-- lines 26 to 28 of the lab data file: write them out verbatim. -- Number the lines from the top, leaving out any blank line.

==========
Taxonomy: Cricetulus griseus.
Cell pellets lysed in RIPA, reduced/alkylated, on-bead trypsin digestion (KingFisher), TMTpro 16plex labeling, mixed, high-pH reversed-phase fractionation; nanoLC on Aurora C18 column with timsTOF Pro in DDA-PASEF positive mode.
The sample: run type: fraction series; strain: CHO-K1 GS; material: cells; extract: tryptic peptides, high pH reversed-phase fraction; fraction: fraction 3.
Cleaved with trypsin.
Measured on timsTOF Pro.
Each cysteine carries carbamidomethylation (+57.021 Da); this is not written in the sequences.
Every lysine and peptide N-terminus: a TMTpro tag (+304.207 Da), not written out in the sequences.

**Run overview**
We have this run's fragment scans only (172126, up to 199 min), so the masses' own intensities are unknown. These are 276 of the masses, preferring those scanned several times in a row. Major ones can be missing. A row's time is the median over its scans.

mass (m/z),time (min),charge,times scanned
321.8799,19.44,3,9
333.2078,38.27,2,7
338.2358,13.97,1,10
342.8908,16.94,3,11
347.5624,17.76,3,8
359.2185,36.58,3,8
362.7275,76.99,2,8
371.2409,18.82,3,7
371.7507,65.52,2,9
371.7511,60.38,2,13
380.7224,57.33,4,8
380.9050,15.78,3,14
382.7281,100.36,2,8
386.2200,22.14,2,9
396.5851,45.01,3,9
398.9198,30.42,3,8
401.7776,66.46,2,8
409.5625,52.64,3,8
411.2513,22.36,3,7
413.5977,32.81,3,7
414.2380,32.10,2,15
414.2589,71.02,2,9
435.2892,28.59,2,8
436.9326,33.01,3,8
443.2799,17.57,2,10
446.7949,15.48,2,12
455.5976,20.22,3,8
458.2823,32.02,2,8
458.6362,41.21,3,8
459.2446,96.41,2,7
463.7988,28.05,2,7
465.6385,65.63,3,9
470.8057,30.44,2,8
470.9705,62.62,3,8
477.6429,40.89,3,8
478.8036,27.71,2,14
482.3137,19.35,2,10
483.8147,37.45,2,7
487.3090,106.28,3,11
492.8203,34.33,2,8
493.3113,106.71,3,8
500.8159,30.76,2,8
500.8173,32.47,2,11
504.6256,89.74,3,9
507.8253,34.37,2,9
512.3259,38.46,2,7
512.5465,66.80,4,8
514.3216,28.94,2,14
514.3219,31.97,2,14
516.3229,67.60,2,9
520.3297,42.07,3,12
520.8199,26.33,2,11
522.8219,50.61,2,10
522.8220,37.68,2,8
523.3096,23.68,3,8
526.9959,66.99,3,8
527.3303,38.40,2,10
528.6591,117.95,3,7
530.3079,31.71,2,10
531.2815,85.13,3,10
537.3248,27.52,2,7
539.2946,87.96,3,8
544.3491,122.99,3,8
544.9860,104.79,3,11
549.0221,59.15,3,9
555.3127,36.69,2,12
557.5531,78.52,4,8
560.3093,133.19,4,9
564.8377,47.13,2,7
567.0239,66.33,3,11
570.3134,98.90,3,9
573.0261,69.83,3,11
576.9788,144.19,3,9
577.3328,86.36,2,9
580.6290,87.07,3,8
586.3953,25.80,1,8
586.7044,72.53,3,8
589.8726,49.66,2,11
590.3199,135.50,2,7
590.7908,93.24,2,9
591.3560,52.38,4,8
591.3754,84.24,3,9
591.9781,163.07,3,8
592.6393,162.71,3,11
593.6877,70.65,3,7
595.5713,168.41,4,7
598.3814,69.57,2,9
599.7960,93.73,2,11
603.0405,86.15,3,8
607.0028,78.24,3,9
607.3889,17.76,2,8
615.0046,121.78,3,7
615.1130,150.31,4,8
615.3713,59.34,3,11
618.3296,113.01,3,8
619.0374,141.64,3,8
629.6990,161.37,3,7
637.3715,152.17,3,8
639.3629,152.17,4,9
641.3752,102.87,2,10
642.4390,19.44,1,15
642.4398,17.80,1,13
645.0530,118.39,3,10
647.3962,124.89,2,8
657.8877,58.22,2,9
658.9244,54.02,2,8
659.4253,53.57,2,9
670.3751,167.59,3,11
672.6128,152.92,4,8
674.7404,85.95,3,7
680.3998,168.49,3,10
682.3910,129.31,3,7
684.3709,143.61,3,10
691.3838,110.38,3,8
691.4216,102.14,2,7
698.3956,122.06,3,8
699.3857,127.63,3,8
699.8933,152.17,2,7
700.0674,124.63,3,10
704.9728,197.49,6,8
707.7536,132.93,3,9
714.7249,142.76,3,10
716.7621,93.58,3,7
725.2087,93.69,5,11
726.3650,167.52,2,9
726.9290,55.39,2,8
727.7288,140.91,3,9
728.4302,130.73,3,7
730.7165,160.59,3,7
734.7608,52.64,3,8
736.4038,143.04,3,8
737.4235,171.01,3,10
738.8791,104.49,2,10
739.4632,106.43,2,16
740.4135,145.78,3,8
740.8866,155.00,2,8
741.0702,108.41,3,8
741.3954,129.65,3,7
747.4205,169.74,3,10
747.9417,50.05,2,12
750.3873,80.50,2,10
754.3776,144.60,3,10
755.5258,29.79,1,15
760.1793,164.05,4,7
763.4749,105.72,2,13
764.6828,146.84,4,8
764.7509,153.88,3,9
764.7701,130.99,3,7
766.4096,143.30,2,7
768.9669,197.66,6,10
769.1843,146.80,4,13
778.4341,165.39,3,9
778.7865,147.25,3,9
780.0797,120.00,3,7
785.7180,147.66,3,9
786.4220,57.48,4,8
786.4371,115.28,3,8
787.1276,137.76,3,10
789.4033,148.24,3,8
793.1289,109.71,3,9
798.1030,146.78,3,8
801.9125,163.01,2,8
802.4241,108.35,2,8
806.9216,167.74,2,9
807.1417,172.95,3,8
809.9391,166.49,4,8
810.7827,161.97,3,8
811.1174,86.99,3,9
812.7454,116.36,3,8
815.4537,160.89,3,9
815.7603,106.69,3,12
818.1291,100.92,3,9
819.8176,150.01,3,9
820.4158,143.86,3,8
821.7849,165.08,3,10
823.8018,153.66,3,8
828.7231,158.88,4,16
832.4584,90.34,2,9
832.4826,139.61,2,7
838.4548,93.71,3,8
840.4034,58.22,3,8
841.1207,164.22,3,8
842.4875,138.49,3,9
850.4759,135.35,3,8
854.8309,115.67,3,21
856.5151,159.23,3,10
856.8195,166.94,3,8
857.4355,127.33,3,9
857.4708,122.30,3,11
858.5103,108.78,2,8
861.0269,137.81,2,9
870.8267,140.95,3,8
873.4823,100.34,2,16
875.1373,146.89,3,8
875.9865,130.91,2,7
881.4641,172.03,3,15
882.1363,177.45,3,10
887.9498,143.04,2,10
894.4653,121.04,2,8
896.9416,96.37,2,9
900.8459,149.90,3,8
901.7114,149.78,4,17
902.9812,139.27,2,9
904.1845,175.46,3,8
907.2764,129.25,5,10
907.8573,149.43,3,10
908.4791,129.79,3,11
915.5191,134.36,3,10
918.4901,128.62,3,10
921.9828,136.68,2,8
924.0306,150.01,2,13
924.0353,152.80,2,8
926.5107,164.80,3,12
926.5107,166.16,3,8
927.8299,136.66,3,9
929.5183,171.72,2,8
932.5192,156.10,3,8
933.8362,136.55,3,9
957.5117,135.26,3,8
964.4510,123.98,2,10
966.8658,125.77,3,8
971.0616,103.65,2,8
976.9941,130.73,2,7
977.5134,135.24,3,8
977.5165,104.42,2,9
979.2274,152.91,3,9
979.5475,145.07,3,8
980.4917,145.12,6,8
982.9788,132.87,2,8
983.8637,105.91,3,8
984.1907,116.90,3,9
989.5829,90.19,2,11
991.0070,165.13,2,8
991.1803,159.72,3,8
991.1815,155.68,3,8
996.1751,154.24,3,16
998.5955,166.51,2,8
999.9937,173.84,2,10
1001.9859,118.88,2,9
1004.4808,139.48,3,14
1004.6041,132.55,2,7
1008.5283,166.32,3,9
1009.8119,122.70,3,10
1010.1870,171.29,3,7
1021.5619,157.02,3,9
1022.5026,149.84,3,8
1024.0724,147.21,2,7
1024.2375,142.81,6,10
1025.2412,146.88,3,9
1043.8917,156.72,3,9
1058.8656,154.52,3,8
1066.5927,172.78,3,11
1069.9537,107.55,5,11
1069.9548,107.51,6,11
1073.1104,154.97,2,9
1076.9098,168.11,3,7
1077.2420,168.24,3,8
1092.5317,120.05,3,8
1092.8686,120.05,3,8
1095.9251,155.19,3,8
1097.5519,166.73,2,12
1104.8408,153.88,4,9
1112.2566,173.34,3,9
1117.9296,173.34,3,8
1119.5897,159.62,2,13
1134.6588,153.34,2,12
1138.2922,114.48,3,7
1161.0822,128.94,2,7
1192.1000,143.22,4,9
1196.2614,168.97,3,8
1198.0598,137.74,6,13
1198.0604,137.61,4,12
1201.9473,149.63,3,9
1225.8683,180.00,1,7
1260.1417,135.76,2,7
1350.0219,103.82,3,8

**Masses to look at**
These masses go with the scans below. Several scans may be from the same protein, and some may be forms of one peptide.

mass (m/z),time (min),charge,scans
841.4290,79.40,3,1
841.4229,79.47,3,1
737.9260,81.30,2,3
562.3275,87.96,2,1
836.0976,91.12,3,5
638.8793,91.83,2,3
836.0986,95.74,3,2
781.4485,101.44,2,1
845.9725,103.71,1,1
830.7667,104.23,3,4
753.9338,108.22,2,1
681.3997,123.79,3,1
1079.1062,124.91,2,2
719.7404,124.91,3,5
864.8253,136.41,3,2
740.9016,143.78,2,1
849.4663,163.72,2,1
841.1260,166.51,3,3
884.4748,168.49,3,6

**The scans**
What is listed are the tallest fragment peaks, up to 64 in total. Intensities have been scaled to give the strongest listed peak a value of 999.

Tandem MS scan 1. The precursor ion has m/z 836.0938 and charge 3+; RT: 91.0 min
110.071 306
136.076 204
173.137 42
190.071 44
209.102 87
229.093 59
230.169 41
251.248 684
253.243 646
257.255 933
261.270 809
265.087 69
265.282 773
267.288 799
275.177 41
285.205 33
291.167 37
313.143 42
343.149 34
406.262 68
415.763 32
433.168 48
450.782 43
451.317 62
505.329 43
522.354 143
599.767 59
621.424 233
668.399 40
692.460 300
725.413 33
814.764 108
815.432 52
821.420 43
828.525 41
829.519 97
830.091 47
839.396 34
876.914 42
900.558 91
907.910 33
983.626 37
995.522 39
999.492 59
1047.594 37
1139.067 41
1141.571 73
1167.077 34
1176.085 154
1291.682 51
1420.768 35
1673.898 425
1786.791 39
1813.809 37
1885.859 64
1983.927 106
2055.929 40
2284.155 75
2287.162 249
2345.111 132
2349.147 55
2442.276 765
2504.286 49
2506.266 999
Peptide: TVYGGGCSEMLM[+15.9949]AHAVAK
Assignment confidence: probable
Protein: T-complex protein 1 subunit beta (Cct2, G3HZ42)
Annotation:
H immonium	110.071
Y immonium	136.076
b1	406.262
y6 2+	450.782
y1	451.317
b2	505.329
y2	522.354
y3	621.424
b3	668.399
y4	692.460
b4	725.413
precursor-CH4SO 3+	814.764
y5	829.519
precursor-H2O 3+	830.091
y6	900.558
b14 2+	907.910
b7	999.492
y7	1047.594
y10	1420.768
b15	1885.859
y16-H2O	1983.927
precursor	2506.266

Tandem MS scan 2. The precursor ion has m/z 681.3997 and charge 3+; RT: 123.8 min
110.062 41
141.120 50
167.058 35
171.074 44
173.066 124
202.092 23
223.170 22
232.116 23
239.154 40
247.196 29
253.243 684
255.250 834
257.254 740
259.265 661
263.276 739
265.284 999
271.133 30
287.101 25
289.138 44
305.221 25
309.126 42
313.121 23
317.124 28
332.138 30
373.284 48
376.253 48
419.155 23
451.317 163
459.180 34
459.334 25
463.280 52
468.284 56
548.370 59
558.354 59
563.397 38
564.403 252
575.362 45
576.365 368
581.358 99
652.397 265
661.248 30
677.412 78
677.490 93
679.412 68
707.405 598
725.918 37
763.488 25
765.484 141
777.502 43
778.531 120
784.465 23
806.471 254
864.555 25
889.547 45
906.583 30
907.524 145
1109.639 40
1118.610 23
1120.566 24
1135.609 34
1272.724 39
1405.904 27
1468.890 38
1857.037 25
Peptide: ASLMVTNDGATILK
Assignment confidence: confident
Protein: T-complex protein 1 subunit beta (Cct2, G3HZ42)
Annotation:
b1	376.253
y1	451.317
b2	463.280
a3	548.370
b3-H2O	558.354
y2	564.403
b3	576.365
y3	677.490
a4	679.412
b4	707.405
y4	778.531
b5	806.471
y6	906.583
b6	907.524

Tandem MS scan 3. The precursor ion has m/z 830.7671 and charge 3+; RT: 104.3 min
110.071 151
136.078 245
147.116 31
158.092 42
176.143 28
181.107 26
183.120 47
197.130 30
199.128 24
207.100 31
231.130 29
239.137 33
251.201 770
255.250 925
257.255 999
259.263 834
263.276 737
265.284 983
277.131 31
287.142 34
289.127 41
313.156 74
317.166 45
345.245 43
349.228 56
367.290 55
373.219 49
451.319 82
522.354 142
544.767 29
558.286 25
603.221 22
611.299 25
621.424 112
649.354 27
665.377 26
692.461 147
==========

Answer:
398.9198,30.42,3,8
401.7776,66.46,2,8
409.5625,52.64,3,8